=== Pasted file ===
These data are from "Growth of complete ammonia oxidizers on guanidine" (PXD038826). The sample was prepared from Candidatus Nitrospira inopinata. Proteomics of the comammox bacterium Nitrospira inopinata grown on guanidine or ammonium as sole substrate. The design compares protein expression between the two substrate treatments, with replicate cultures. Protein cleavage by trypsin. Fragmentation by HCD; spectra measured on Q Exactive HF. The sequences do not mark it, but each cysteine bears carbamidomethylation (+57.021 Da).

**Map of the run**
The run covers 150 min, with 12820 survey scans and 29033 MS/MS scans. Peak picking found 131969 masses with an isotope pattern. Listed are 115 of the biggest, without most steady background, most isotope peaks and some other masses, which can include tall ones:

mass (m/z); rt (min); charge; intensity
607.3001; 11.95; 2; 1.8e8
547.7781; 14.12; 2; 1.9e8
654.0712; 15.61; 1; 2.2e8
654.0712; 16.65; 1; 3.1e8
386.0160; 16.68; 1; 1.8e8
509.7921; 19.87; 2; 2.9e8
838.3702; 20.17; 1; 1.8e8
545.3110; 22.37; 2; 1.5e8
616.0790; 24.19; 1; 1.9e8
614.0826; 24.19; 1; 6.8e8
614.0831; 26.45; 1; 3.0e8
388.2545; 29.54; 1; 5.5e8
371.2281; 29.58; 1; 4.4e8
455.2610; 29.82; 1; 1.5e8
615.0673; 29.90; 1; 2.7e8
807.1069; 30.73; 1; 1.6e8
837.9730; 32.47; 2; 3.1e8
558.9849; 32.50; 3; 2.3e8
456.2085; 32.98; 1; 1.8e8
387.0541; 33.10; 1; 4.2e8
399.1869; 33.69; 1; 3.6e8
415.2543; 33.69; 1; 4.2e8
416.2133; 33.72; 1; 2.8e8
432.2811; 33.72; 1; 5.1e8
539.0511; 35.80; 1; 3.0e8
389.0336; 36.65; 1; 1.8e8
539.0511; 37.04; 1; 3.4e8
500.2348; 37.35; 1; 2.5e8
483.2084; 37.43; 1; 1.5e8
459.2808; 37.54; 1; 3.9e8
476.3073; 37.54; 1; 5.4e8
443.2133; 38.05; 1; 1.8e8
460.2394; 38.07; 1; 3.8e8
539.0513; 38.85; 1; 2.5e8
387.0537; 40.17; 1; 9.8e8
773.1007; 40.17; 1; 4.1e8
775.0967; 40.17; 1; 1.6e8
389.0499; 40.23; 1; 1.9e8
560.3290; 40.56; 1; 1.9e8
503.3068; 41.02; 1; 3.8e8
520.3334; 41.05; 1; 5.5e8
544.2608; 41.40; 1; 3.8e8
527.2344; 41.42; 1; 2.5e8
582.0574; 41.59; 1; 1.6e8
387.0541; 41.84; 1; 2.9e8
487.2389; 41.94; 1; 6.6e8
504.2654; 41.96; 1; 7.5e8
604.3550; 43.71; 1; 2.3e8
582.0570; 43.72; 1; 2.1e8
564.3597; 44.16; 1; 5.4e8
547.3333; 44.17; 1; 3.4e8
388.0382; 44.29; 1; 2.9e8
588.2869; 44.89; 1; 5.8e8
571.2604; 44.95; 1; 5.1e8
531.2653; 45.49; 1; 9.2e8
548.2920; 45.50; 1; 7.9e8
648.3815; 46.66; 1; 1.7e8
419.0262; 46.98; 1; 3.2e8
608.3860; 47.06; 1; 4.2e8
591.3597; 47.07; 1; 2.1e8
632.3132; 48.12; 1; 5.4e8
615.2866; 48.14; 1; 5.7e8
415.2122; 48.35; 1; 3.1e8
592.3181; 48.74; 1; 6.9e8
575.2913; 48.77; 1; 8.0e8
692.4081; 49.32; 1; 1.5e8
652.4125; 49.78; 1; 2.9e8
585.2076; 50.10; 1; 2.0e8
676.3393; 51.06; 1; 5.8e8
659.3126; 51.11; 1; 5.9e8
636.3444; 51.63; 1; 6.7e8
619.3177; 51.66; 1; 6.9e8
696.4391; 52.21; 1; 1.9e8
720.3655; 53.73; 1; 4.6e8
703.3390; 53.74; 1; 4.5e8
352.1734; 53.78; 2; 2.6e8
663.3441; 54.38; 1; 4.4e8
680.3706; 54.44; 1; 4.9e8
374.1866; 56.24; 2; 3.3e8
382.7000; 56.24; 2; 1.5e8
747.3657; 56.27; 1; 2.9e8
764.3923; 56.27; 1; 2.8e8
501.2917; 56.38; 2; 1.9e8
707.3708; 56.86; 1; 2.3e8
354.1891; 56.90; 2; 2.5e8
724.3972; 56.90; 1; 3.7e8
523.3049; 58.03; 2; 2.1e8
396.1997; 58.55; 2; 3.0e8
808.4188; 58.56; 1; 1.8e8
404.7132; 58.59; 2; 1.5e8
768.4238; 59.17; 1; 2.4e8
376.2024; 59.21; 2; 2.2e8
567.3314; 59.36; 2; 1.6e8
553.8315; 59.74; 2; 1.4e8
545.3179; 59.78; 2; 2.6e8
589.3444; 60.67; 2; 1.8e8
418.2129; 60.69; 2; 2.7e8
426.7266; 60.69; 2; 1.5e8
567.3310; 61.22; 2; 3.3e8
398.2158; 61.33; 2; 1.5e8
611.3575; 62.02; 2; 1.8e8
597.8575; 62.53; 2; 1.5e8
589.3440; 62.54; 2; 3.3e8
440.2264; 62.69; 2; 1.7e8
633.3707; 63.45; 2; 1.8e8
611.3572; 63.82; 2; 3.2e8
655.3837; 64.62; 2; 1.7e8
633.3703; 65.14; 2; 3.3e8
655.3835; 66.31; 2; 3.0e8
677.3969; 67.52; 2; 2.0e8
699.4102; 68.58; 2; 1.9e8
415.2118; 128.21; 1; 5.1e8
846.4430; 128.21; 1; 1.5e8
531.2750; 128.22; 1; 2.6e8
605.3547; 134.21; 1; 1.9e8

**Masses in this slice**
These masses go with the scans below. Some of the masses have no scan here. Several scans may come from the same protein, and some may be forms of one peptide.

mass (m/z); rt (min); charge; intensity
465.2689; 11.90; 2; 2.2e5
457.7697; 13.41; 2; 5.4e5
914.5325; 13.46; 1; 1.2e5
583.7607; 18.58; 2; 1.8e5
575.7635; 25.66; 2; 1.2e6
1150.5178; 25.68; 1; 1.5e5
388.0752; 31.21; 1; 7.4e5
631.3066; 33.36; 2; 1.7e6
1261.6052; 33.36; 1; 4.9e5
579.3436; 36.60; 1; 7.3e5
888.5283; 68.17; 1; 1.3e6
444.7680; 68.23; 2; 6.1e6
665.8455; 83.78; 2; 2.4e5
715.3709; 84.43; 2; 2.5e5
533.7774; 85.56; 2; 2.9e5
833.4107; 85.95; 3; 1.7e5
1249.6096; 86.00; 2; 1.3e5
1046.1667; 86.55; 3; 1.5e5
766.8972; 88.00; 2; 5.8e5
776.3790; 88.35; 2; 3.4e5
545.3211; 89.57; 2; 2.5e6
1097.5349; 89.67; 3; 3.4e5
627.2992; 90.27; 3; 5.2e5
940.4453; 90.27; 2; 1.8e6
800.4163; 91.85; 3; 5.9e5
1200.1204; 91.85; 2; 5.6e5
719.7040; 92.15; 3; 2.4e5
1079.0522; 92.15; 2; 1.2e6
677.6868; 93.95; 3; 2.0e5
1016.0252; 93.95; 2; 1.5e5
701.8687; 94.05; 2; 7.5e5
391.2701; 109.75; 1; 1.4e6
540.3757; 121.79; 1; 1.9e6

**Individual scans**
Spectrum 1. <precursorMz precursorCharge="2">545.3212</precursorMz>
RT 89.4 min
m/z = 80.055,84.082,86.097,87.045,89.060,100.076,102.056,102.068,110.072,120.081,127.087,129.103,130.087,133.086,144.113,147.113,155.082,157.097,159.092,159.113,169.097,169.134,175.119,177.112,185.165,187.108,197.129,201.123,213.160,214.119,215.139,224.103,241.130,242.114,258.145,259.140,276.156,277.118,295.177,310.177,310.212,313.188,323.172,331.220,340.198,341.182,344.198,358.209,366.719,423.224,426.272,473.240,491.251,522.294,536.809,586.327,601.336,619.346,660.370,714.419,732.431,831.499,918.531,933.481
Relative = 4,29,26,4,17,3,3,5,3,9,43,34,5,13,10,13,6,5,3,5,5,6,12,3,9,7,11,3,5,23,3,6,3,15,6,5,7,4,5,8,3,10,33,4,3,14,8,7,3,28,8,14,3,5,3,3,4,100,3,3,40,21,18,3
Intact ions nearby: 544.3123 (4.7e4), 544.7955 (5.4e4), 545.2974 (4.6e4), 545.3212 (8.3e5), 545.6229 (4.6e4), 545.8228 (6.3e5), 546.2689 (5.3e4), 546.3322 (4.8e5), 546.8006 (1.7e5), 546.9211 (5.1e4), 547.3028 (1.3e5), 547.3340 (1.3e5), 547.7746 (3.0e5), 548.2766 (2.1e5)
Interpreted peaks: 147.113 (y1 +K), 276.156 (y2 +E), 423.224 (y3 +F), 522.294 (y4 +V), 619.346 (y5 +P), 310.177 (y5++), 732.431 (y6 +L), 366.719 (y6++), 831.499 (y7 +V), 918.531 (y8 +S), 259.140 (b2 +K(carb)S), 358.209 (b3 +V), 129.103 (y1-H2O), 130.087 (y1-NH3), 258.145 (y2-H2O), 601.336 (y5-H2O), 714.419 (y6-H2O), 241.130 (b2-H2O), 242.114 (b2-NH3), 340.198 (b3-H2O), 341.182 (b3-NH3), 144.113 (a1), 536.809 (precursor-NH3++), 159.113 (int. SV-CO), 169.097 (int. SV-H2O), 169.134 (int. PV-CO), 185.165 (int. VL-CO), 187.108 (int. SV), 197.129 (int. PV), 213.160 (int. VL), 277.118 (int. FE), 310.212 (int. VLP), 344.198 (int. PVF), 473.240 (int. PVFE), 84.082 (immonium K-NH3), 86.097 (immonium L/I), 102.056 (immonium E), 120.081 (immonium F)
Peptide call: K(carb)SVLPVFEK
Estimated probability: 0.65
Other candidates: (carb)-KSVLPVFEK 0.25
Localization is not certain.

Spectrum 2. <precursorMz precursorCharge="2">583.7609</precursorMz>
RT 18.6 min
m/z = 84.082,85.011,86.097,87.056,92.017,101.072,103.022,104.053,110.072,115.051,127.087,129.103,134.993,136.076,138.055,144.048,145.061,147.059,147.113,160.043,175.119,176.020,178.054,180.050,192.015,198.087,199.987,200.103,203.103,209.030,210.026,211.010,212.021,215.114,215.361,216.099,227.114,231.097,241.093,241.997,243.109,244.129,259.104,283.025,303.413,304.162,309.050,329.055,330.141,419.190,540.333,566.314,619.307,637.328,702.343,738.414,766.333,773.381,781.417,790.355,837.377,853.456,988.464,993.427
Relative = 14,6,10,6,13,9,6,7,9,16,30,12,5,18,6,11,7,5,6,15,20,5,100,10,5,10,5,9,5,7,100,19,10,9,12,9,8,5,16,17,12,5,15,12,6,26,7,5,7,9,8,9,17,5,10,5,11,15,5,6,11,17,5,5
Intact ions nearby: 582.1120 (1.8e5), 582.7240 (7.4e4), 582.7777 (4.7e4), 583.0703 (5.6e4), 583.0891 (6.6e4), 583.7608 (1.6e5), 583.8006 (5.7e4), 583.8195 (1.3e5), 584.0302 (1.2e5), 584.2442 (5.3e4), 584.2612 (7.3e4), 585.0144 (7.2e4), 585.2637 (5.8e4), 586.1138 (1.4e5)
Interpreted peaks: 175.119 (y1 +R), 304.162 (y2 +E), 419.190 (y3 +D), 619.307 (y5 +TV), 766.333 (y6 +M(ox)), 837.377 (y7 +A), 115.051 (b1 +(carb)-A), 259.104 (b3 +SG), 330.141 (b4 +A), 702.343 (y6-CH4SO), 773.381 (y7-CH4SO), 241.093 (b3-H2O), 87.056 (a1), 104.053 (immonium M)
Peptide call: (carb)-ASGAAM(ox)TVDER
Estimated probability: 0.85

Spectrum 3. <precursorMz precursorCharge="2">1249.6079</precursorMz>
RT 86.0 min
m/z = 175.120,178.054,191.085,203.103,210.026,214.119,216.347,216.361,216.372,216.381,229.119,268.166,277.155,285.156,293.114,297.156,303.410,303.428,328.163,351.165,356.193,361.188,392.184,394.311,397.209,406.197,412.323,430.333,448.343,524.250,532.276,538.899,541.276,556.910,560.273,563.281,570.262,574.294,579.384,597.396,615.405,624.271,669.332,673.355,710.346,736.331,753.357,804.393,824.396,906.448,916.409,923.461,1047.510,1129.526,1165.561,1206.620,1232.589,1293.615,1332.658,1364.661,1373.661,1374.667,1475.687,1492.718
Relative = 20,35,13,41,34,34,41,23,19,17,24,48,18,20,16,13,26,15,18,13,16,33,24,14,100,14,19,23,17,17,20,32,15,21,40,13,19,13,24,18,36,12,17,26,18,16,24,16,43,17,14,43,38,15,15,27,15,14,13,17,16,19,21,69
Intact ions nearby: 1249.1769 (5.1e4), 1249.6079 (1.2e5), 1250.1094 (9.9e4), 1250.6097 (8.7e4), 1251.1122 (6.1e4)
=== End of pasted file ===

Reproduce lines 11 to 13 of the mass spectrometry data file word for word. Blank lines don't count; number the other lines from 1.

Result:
838.3702; 20.17; 1; 1.8e8
545.3110; 22.37; 2; 1.5e8
616.0790; 24.19; 1; 1.9e8